• Various embodiments described herein involve systems and methods for monitoring power transmission and distribution systems. Some embodiments are directed to an optical monitoring system. The monitoring system includes one or more power transformer monitors. Each power distribution monitor includes a plurality of optical sensors disposed on one or more optical fibers. The optical sensors are configured to sense parameters, e.g., internal parameters, of a power transformer. Each optical sensor is disposed at a location within or on a power transformer and is configured to sense a transformer parameter that is different from a transformer parameter sensed by at least one other sensor of the plurality of optical sensors. The monitoring system includes one or more detector units. Each detector unit converts optical signals of the optical sensors of a corresponding power transformer monitor to electrical signals representative of the sensed transformer parameters. At least one optical coupler is disposed between the one or more optical fibers and the detector units. The optical coupler spatially disperses optical signals from the optical sensors according to wavelength.
  • Some embodiments involve a method for monitoring optically power grid transmission and/or distribution components. Multiple parameters of a power transformer are sensed using multiple optical sensors on an optical fiber disposed within or on the power transformer. At least one of the optical sensors senses a different parameter than others of the optical sensors. The optical output signals from each sensor are combined into a combined optical signal that is carried on the optical fiber. The combined optical signal is spatially dispersed according to wavelength. Electrical signals are generated in response to the spatially dispersed combined optical output signal. The electrical signals represent the sensed parameters of the power transformer.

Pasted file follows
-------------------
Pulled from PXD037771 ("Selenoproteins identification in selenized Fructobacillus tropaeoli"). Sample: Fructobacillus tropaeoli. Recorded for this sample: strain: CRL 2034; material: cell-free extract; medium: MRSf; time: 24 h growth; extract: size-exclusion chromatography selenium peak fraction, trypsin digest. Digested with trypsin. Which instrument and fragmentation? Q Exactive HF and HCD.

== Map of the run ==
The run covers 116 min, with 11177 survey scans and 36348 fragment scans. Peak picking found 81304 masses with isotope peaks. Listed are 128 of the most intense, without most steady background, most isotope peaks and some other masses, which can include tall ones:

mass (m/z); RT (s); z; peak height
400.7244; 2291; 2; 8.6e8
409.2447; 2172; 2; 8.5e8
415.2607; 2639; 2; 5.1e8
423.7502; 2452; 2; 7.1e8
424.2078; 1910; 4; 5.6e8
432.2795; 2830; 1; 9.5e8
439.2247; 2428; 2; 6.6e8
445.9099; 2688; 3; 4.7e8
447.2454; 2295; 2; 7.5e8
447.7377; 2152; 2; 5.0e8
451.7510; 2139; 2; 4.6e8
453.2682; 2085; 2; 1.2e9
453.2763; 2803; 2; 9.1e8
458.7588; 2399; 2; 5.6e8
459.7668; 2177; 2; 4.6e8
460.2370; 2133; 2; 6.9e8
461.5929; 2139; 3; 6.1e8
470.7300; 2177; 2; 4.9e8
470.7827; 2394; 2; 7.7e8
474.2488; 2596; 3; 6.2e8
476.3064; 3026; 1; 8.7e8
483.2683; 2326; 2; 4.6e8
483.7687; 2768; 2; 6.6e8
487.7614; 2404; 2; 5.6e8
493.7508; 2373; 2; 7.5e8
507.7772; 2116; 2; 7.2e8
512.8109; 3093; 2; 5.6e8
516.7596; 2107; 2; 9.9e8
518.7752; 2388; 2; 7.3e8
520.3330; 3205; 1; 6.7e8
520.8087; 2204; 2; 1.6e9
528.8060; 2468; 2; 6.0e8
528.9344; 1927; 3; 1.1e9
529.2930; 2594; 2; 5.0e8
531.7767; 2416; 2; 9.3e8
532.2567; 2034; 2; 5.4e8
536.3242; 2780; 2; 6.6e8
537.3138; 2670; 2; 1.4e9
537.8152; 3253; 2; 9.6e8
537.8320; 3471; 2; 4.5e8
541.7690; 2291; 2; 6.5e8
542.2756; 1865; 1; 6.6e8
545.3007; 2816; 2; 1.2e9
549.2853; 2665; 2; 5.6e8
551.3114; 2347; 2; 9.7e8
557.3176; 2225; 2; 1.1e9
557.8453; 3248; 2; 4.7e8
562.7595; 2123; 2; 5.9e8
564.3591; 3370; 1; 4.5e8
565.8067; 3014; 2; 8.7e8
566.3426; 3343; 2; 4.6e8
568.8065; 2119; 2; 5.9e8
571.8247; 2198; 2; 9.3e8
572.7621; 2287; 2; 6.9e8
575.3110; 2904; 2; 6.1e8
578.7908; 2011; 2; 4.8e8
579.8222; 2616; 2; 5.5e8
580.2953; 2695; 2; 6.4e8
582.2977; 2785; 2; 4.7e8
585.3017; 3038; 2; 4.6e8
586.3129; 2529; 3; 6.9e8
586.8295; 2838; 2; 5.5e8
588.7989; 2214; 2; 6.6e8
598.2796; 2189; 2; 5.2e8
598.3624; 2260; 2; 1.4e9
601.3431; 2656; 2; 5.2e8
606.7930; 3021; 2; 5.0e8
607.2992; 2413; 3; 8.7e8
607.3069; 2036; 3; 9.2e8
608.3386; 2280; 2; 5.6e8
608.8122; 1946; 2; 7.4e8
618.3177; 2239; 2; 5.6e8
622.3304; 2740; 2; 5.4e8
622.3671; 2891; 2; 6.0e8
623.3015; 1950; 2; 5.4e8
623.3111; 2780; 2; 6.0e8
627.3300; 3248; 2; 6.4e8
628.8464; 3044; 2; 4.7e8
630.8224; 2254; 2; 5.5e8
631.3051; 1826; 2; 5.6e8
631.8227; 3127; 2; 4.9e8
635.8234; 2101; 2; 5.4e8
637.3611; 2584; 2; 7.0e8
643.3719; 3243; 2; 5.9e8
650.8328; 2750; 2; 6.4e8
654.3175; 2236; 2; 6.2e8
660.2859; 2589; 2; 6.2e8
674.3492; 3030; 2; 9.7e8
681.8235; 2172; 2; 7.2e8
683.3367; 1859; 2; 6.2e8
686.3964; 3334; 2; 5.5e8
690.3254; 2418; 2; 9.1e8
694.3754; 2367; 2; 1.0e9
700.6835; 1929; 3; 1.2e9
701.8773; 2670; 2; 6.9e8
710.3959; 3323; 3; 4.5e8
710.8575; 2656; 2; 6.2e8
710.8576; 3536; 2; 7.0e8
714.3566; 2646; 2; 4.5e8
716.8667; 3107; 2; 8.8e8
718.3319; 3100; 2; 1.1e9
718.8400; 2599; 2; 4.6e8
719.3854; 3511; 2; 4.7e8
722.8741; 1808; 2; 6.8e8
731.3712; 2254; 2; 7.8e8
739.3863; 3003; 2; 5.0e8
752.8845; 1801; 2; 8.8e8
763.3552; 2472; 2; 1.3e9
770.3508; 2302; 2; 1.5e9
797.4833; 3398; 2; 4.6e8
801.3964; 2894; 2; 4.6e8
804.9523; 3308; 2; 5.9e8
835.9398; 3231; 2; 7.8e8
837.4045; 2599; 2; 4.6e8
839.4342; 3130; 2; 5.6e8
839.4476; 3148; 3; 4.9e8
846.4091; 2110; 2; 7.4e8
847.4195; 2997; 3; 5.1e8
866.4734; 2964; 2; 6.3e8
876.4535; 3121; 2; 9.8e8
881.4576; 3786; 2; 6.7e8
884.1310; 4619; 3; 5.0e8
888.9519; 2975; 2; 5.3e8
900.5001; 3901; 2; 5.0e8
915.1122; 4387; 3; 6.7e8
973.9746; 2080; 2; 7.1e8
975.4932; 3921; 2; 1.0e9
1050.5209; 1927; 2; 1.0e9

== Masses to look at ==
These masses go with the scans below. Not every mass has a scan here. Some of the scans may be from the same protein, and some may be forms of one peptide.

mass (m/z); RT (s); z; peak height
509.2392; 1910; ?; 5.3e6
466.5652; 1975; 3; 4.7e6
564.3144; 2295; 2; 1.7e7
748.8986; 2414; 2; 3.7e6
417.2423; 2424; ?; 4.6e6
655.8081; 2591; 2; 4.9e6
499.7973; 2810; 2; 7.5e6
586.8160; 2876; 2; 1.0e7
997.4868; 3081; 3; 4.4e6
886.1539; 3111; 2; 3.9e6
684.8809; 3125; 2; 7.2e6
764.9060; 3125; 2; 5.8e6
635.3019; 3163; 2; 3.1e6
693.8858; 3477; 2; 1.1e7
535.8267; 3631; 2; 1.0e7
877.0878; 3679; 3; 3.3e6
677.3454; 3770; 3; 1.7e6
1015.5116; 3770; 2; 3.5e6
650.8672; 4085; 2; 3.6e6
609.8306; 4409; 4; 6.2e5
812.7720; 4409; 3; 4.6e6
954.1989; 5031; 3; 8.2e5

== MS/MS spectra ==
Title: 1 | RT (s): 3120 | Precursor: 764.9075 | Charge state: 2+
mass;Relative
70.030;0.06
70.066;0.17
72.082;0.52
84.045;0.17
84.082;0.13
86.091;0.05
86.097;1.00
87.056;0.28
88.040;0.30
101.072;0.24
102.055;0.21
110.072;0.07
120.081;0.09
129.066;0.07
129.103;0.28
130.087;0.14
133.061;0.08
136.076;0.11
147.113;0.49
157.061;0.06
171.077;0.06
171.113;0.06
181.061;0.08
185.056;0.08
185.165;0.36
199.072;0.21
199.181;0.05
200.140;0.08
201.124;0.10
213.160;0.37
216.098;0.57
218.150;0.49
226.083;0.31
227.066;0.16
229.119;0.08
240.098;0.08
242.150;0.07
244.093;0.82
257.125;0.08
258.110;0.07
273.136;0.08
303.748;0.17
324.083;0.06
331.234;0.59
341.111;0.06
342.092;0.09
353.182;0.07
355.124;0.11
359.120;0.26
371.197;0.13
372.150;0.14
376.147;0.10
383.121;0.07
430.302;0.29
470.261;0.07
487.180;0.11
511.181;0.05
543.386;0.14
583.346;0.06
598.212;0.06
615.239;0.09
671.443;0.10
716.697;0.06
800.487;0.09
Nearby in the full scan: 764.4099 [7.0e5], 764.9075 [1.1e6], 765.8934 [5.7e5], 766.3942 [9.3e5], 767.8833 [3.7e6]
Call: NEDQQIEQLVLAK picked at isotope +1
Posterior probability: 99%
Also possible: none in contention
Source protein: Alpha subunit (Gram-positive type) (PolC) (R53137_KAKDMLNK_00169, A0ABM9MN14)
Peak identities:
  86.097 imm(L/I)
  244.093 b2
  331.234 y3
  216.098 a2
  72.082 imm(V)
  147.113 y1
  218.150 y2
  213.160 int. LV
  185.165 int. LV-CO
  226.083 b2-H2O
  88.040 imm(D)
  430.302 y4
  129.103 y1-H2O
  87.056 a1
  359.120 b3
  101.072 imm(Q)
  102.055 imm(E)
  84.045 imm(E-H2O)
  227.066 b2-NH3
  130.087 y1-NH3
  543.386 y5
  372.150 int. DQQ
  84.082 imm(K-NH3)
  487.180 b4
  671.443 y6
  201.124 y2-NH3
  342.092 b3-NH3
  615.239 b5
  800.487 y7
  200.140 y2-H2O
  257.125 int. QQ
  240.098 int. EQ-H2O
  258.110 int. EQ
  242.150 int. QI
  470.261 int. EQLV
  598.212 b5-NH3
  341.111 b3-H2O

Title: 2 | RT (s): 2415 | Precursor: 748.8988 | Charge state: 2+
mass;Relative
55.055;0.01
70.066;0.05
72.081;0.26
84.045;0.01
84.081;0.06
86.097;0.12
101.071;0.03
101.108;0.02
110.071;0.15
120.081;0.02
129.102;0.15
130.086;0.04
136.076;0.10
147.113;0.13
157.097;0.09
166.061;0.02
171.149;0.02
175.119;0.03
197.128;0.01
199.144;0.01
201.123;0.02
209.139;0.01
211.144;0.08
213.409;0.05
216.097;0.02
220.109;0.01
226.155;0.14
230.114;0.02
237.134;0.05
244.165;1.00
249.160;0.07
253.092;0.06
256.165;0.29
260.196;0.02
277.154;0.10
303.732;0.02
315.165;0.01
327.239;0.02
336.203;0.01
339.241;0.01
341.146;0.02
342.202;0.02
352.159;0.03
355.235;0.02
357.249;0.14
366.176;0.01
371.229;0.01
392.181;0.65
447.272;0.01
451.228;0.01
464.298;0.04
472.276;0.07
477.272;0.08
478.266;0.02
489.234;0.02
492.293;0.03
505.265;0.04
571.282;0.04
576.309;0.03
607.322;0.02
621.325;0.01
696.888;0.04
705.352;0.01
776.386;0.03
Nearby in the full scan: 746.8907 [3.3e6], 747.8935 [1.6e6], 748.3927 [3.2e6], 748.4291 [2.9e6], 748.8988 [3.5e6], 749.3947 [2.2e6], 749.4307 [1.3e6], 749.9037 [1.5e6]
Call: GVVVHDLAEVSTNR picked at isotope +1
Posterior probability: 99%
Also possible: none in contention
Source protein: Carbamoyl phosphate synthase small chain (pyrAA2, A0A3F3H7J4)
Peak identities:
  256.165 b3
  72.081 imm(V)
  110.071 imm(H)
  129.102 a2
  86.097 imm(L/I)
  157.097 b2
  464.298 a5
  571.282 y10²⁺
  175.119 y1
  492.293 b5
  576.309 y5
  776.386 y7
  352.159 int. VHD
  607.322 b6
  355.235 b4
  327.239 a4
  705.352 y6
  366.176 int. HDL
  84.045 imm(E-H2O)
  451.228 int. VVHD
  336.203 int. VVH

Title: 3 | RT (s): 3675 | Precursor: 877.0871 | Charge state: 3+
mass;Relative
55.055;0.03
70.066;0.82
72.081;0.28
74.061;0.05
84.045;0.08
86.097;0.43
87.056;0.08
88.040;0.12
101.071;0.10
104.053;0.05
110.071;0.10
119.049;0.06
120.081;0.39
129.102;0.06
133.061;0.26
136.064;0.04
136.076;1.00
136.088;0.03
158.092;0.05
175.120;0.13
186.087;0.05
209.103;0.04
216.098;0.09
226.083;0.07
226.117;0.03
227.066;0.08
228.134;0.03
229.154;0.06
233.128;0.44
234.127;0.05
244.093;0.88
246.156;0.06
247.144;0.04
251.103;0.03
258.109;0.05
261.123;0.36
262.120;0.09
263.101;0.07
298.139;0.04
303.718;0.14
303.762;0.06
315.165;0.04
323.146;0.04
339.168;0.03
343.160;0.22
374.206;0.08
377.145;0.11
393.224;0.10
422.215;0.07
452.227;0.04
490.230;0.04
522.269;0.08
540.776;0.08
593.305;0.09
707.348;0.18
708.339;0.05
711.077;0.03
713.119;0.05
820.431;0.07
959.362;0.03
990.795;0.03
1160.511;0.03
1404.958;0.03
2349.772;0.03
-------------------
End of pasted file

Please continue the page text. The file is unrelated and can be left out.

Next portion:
• According to some aspects, the electrical signals are analyzed to predict, detect and/or diagnose one or more of a functional condition, a state, and/or a degradation condition of the power transformer.
  • BRIEF DESCRIPTION OF THE DRAWINGS
  • FIG. 1 shows a general block diagram of power grid that may incorporate a monitoring system in accordance with embodiments described herein;
  • FIG. 2 is a general block diagram of a monitoring system for a power distribution substation in accordance with some embodiments;
  • FIG. 3 is a more detailed block diagram of a power grid monitoring system in accordance with some embodiments;
  • FIG. 4 illustrates reflected spectra for fiber Bragg grating (FBG) sensors used in a monitoring system in accordance with some embodiments;